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The Gospel According To Max Cavalera

Don’t hold your breath for a Sepultura reunion – Max is happy hanging with his bro and writing about ancient religions…

WE DIDN'T HAVE MONEY GROWING UP, BUT WE HAD MUSIC.

“When we were young, we were very poor; in fact, our first instruments had to be either stolen from other bands or borrowed. [My brother] Igor didn’t even have a drumkit until [1989’s] Beneath The Remains. We were flat broke, but there was a lot of passion involved and so we tape-traded. I used to tape-trade with Chuck [Schuldiner] from Death, Trey [Azagthoth] from Morbid Angel, the guys from Dark Angel and Possessed, and Mille [Petrozza] from Kreator. Now you have the internet, it’s a whole other demon. You go online and there are a million bands – it’s almost too much information.”

IGOR AND I WERE ALWAYS CLOSE.

“Our mother forced us to hang out a lot when we were young, which drove me crazy, because I had a girlfriend and I had to take him on our dates. He’d be sitting right there next to us, and it was like, ‘Really?’, but my mother was really insistent on that. Then we had the band and the band did good, but after I quit Sepultura there was this 10-year period when we didn’t talk to each other. That was very hard on my mother and hard on us, too. So when we got back together with Cavalera Conspiracy, it was a big relief, and now it’s really good – we have a good friendship and brotherhood and I love making music with him.”

BRAZIL COULD BE A DANGEROUS PLACE FOR METALHEADS.

“We had a couple of close encounters with skinheads. One time Igor got chased by 10 of them – he managed to escape, otherwise he would have got his ass kicked. Sepultura once played a free show at a soccer stadium in São Paulo and one of our fans got killed by a skinhead with an axe – like, walking around with a fucking axe, that was the mentality. I remember we played a show with [legendary Brazilian crossover band] Ratos de Porão – it was a venue for 1,000 people and only 60 showed up, because everyone was so scared. And the promoter, he had a gun, and he’s holding it backstage saying, ‘Any skinheads come, they’re going to get a surprise from me.’ We felt protected by this guy but it was pretty heavy.”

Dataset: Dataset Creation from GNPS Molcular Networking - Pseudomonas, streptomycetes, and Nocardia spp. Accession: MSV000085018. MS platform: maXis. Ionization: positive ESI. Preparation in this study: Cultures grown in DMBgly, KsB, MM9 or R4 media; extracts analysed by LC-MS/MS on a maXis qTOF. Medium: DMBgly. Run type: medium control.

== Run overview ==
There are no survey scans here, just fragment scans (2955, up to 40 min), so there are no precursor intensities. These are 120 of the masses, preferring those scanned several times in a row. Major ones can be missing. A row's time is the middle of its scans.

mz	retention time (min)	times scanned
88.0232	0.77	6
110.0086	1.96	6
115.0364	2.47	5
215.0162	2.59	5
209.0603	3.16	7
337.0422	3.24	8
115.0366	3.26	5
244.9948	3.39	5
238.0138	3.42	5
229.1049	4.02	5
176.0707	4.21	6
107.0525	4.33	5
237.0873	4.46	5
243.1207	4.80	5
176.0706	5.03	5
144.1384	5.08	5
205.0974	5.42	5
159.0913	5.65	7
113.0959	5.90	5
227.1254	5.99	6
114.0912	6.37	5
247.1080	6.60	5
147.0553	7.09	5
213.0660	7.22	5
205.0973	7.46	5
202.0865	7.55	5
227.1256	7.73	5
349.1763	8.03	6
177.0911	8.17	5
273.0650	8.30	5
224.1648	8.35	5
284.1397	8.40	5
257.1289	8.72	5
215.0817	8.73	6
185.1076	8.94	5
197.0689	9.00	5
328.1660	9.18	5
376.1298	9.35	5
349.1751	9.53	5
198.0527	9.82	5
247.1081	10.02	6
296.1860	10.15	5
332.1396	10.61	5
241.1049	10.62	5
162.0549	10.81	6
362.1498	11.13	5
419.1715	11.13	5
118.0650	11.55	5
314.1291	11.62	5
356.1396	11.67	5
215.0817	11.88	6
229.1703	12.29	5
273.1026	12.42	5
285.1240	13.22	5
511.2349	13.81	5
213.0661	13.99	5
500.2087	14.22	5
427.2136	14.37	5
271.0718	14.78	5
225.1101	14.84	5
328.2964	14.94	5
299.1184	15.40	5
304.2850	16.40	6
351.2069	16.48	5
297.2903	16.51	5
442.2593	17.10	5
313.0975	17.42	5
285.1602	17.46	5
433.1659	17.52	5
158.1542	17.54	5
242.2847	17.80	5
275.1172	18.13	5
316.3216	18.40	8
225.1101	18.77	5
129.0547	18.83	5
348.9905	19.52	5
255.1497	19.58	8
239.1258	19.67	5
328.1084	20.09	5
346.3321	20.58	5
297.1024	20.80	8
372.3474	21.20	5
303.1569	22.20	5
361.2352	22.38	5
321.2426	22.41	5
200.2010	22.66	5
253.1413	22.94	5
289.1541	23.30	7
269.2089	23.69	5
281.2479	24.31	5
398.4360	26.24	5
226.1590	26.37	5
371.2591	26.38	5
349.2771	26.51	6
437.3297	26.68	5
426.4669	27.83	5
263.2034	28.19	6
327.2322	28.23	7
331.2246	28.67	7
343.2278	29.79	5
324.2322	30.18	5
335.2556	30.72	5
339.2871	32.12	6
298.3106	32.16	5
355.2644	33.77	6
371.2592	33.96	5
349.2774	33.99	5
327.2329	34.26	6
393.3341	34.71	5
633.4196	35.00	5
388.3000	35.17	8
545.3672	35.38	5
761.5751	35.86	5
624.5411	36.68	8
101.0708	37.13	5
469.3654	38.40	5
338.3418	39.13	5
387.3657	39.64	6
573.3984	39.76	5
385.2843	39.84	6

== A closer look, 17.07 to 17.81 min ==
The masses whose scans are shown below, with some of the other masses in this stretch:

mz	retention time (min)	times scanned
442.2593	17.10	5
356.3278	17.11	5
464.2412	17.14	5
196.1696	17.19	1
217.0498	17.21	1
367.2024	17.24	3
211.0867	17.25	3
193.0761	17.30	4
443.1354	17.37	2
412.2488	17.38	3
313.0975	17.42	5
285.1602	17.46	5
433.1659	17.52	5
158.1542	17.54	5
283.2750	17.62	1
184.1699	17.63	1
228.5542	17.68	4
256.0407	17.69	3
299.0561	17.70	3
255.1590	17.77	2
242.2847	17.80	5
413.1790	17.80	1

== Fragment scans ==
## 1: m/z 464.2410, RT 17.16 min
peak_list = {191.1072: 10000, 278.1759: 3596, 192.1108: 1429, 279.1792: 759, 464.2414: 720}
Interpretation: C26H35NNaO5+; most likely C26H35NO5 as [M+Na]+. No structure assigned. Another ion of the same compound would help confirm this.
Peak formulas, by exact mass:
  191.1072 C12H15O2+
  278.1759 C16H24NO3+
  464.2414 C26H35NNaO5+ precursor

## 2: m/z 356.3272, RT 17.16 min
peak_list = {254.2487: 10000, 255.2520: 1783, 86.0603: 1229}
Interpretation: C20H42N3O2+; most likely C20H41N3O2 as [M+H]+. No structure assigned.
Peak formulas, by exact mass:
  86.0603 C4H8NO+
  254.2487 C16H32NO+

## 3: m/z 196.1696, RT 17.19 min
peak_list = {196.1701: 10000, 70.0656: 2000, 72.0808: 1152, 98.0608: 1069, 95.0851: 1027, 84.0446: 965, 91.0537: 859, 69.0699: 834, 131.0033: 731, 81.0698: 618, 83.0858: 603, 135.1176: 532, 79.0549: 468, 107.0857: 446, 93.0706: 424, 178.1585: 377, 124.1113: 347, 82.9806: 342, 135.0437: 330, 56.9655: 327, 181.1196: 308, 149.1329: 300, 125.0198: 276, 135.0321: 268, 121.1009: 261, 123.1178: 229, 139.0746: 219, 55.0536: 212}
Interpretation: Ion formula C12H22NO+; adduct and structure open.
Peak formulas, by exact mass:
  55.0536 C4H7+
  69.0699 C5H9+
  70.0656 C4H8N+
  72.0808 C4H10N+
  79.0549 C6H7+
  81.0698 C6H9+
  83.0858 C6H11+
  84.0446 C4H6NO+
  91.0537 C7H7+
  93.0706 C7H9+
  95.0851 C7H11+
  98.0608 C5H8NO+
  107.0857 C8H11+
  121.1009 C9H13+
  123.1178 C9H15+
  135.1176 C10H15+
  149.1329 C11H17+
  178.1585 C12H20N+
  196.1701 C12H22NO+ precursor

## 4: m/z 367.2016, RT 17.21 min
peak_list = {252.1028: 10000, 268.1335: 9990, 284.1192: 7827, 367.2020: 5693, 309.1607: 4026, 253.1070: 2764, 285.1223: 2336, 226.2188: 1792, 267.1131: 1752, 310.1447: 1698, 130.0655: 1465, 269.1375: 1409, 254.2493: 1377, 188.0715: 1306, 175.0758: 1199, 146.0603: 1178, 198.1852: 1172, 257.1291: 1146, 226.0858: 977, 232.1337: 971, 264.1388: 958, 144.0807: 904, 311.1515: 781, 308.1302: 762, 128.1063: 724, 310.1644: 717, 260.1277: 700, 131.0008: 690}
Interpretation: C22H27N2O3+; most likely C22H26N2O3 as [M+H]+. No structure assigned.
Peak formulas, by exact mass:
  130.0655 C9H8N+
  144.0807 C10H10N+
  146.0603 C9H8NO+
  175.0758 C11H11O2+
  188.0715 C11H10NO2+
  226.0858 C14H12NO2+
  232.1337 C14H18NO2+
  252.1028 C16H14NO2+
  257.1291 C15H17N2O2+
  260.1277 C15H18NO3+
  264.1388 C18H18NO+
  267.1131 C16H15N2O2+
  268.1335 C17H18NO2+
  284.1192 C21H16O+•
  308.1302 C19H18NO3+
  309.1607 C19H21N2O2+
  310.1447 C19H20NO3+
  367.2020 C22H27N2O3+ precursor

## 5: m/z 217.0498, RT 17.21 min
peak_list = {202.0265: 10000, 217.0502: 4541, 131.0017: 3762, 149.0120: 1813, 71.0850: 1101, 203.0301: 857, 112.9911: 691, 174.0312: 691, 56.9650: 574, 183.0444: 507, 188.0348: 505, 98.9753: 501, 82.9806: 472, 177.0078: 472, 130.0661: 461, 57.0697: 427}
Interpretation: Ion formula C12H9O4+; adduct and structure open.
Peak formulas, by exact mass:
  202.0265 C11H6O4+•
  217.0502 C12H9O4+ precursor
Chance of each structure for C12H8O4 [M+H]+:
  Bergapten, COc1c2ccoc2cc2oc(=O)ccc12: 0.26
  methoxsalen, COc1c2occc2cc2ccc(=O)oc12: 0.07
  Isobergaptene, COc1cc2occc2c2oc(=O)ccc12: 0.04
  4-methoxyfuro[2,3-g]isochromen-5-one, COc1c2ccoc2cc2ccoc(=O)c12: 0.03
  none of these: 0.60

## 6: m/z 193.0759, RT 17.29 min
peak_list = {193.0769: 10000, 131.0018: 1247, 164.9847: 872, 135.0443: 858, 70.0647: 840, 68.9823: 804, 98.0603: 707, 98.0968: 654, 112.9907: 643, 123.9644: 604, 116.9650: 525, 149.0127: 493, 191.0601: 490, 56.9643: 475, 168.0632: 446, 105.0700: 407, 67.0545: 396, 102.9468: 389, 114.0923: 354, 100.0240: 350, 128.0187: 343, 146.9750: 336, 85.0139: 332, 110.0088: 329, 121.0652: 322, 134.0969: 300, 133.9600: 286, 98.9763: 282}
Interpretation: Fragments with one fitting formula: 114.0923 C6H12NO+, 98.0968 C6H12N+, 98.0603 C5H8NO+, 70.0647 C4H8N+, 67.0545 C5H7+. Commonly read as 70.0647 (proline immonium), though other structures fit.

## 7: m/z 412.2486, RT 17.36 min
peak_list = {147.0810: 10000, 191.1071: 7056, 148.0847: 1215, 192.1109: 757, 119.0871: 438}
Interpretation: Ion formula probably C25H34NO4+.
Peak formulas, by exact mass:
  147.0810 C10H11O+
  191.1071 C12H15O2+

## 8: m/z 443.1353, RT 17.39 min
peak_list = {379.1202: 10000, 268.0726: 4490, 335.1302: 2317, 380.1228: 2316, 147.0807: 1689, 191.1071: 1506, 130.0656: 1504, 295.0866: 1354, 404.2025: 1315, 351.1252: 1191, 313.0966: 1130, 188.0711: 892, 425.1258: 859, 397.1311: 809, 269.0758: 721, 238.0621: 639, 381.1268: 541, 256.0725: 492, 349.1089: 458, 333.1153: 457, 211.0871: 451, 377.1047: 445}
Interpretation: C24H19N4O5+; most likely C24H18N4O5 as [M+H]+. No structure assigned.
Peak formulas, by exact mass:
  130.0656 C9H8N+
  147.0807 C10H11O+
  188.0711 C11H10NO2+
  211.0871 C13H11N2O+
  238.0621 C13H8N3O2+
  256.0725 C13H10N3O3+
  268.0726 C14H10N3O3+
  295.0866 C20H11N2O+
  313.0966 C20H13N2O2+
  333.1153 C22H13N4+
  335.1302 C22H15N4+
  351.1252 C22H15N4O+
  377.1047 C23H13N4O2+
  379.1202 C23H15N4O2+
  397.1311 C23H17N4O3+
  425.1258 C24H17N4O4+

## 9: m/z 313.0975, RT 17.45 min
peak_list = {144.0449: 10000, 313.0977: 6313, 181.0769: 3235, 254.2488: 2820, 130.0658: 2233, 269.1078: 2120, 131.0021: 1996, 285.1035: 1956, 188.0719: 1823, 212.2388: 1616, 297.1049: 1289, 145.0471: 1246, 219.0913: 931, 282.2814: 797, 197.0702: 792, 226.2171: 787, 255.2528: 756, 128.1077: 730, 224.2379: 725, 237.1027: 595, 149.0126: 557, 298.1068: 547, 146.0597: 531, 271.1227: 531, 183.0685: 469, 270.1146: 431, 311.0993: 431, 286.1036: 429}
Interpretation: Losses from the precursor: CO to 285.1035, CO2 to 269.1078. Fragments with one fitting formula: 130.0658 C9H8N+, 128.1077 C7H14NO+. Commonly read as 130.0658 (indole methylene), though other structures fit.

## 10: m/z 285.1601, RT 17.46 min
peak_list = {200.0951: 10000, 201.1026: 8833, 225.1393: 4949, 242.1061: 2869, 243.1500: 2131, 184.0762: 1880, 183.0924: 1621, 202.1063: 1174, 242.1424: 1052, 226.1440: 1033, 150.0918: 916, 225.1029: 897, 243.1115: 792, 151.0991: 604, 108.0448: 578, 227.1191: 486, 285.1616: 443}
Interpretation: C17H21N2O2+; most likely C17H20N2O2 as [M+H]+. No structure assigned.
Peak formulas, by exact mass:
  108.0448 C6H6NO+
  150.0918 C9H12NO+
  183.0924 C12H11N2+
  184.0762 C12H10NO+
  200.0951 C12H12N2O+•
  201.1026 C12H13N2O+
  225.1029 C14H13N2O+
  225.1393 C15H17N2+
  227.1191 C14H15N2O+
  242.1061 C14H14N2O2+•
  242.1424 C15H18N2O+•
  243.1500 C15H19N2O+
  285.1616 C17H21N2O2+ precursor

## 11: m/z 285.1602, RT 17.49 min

WHEN SEPULTURA BECAME BIG, I STRUGGLED TO DEAL WITH FAME.

“When Roots came out [in 1996], we got really big, especially in Brazil. I got annoyed because 70% of the people weren’t fans; it was just a craze. It was cool to like Sepultura. I’d go to a mall and get mobbed by 40 people, and half of them would be teenage girls who weren’t metal fans. I didn’t enjoy that period. I drank a lot, did a lot of drugs, just to escape. So when I started over with Soulfly, it felt more comfortable, playing small clubs. I felt, ‘This is where I belong.’ I prefer my life now, being able to do things on my own terms, play the music I like. I’m not a massive name, but I have my roots and a good name in music, and that’s more important than being super-famous.”

SEEING SEPULTURA CONTINUE TODAY IS VERY HARD.

“I know that the name goes down and down and down, and that’s sad. To hear that people don’t like it, that is strange and hurtful. I think Sepultura were such a special band in the 90s; we opened up the doors for South American metal, the Ministry guys liked us, hardcore people liked us, Lemmy from Motörhead liked us, so to see what it’s turned into now, where people don’t talk about it and it’s almost like a joke, it kind of sucks.”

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